Spasmodic Torticollis


Spasmodic Torticollis (Aftercare Instructions) Care Guide

  • Spasmodic (spaz-MOD-ik) torticollis (tor-ti-KOL-is), also called cervical dystonia, is a condition where the neck muscles contract (tighten) abnormally. This contracting causes the neck to twist and the head to tilt to one side, forwards, or backwards. No one knows exactly what causes spasmodic torticollis. This condition may happen after an injury or a trauma. It may also be caused by a disorder affecting a system in the body. The body system may include the muscles and bones, spinal cord, brain, eyes, or the vestibular (balance) system. The risk of having torticollis is higher if it is present in a close family member.

  • Signs and symptoms of spasmodic torticollis may include muscle spasms, jerks, or tremors. You may also have pain in your neck or shoulder. Your neck may be larger than usual or the neck muscles may be unequal. A detailed health history and physical exam are needed to diagnose spasmodic torticollis. Tests, such as computerized tomography (CT) scan, magnetic resonance imaging (MRI), or x-rays may also be done. Treatment may include surgery and medicines that help decrease the muscle spasms. With treatment and care, symptoms of spasmodic torticollis may be relieved, and your quality of life improved.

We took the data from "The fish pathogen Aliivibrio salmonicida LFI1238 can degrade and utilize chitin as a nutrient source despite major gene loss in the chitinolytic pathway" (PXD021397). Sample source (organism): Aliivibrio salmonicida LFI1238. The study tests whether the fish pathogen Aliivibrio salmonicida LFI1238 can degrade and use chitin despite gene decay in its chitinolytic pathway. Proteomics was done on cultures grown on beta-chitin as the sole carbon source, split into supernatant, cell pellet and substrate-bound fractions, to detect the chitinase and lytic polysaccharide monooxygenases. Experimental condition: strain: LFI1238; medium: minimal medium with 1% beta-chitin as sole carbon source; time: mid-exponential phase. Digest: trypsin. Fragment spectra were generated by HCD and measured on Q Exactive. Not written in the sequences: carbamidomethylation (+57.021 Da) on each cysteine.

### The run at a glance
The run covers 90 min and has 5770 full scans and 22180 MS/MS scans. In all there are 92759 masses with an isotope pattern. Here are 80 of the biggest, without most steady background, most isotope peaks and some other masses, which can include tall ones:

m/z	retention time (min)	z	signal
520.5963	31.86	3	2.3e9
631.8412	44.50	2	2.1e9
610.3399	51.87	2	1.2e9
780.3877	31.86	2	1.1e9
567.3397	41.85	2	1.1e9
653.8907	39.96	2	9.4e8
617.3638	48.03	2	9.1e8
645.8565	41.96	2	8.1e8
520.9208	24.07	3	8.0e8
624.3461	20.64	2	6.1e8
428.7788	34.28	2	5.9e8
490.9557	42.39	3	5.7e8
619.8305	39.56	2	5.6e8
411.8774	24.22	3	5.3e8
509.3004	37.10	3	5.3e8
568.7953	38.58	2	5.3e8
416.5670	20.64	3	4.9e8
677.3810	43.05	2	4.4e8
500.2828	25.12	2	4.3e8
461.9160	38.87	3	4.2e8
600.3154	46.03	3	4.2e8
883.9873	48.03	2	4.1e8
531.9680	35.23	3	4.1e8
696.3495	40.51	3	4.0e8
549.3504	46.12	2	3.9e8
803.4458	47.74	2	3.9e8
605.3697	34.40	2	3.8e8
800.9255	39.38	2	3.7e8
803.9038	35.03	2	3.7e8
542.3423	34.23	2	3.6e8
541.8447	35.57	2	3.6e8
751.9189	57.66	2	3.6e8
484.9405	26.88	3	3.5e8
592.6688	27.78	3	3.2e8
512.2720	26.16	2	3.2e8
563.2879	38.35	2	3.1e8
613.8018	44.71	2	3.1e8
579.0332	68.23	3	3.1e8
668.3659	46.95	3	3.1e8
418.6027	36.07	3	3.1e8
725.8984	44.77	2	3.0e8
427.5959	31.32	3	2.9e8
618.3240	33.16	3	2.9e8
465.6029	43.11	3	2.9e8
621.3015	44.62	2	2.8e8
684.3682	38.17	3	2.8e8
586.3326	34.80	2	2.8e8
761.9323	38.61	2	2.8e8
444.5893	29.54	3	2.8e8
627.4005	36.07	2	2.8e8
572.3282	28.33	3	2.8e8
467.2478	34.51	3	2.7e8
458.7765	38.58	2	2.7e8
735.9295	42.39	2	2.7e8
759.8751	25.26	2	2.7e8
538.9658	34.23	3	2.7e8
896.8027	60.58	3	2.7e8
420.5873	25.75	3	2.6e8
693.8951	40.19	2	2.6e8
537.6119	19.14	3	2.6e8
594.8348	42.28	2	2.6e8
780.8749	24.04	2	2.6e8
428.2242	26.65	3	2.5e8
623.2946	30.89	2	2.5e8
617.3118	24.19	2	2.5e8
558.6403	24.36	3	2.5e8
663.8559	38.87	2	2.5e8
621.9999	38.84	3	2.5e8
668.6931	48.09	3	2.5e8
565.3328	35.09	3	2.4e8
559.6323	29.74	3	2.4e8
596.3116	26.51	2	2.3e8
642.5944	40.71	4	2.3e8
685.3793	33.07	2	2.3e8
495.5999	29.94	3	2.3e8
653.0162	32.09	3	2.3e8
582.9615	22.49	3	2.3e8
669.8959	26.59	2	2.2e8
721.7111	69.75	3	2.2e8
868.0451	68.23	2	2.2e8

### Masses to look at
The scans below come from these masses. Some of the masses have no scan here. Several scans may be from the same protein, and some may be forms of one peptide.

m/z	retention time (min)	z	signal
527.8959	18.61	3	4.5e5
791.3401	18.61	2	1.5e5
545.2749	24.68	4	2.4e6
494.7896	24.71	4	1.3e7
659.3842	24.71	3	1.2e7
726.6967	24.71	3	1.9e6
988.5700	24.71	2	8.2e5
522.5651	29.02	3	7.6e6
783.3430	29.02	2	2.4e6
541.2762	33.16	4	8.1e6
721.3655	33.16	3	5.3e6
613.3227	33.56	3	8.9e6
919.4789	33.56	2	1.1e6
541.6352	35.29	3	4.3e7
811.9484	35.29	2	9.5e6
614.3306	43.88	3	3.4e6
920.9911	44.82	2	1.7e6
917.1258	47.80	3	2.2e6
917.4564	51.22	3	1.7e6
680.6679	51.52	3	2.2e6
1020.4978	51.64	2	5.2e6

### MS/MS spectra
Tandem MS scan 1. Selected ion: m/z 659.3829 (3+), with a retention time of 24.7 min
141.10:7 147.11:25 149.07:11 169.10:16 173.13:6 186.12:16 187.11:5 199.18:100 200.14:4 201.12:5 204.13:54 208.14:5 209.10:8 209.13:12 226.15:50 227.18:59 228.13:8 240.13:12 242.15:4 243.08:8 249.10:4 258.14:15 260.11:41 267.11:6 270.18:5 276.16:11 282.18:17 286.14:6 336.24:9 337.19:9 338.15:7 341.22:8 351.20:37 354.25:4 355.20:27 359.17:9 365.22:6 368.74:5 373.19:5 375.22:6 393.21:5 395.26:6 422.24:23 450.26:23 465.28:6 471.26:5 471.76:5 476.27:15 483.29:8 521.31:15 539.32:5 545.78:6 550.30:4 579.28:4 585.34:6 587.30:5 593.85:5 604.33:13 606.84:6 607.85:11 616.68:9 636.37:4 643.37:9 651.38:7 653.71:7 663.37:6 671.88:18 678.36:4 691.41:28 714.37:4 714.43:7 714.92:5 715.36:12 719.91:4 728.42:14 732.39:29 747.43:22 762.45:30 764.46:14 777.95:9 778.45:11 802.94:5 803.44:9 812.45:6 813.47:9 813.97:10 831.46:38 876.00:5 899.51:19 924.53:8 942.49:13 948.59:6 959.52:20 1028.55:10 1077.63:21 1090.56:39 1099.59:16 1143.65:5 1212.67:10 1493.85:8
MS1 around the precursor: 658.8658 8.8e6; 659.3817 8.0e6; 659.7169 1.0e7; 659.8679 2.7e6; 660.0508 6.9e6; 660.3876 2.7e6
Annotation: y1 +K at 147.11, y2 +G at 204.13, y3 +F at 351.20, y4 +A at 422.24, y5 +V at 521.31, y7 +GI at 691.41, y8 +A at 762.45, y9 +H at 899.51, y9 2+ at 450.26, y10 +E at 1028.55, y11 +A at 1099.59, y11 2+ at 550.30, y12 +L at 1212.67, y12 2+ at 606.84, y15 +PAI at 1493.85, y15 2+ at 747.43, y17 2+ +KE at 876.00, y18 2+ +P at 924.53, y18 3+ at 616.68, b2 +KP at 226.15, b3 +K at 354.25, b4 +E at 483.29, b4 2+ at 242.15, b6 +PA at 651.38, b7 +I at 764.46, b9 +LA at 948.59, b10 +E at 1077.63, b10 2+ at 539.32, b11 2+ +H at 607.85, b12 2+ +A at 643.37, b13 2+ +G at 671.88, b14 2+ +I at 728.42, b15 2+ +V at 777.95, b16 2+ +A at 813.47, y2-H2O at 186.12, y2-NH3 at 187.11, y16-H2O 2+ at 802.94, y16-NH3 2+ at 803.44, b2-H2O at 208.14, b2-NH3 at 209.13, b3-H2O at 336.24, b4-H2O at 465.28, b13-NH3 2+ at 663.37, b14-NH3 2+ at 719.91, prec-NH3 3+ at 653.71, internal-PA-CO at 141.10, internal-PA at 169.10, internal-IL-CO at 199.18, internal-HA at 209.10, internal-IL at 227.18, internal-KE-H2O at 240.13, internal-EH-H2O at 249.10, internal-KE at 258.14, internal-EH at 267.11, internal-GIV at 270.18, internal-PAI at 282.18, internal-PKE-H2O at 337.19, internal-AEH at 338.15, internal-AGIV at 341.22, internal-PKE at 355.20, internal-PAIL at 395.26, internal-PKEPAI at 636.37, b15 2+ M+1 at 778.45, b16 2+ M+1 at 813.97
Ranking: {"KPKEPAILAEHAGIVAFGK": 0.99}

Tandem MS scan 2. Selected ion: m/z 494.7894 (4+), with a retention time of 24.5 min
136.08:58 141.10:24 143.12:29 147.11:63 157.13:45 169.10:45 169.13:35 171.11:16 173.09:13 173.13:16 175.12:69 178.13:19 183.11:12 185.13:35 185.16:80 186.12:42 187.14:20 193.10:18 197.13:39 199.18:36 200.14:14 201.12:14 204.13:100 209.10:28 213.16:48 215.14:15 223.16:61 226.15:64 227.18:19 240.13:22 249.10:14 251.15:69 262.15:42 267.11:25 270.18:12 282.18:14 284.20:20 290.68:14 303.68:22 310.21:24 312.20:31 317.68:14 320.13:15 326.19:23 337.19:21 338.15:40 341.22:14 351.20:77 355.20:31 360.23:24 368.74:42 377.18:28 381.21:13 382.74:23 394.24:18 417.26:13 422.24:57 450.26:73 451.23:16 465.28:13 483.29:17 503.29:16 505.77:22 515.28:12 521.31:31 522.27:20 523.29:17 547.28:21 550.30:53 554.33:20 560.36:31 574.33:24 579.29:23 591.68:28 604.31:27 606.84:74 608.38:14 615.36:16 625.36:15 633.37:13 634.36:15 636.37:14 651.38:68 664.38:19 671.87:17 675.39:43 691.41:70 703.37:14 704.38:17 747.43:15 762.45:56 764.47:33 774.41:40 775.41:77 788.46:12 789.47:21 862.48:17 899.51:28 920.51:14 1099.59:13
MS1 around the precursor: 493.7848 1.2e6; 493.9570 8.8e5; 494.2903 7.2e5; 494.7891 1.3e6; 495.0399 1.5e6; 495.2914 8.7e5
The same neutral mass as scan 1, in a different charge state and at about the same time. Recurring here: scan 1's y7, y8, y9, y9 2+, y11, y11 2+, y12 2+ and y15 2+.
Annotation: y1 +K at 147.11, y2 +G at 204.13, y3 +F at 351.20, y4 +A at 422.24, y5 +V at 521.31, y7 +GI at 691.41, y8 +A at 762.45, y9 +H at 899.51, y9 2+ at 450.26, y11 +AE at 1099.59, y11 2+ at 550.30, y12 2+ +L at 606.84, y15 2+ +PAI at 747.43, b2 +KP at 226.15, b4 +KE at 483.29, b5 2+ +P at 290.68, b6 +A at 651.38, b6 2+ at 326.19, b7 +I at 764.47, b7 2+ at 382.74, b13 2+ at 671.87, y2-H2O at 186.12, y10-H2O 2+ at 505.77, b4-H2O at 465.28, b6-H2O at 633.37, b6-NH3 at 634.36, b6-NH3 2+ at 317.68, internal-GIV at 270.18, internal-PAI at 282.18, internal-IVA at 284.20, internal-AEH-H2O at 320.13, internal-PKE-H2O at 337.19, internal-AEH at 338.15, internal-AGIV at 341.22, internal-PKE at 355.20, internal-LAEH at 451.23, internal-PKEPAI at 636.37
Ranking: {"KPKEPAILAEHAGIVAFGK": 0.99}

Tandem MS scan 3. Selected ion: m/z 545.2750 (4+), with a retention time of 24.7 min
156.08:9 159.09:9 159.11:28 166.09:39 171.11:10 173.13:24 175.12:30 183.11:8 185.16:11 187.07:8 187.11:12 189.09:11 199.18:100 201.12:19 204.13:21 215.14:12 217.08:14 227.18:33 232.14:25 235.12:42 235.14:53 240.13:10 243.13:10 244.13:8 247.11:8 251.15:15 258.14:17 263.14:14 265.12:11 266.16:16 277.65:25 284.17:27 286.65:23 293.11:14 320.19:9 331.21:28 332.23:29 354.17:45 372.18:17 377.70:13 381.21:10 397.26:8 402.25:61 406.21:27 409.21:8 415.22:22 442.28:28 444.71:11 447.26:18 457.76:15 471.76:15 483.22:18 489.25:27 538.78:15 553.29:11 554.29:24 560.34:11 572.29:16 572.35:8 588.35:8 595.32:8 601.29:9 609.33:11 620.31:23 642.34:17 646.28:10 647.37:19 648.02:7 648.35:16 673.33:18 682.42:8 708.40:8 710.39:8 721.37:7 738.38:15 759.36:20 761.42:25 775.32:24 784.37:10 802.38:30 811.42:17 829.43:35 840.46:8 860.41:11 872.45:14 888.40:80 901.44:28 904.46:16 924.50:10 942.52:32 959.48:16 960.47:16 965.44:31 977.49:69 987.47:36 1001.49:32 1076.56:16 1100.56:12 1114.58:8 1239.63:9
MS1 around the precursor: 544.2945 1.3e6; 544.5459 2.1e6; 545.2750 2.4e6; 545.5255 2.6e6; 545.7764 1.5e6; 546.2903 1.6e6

• Keep a current list of your medicines: Include the amounts, and when, how, and why you take them. Take the list or the pill bottles to follow-up visits. Carry your medicine list with you in case of an emergency. Throw away old medicine lists. Use vitamins, herbs, or food supplements only as directed.

  • Take your medicine as directed: Call your primary healthcare provider if you think your medicine is not working as expected. Tell him about any medicine allergies, and if you want to quit taking or change your medicine.

Ask for information about where and when to go for follow-up visits:

For continuing care, treatments, or home services, ask for more information.

Learn ways to manage stress. Deep breathing, meditation, and listening to music may help you cope with stressful events. Talk to your caregiver about other ways to manage stress.


  • You have a fever.

  • You have swelling in your neck area that is worse or does not go away.

  • You have questions or concerns about your condition, medicines, or care.


  • You feel confused, or sleepy most of the time.

  • You have increased pain on your neck or shoulder.

  • You have trouble breathing all of a sudden.

  • You have trouble moving your arms or legs.

  • Your arms or legs feel numb, or you cannot feel them.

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The above information is an educational aid only. It is not intended as medical advice for individual conditions or treatments. Talk to your doctor, nurse or pharmacist before following any medical regimen to see if it is safe and effective for you.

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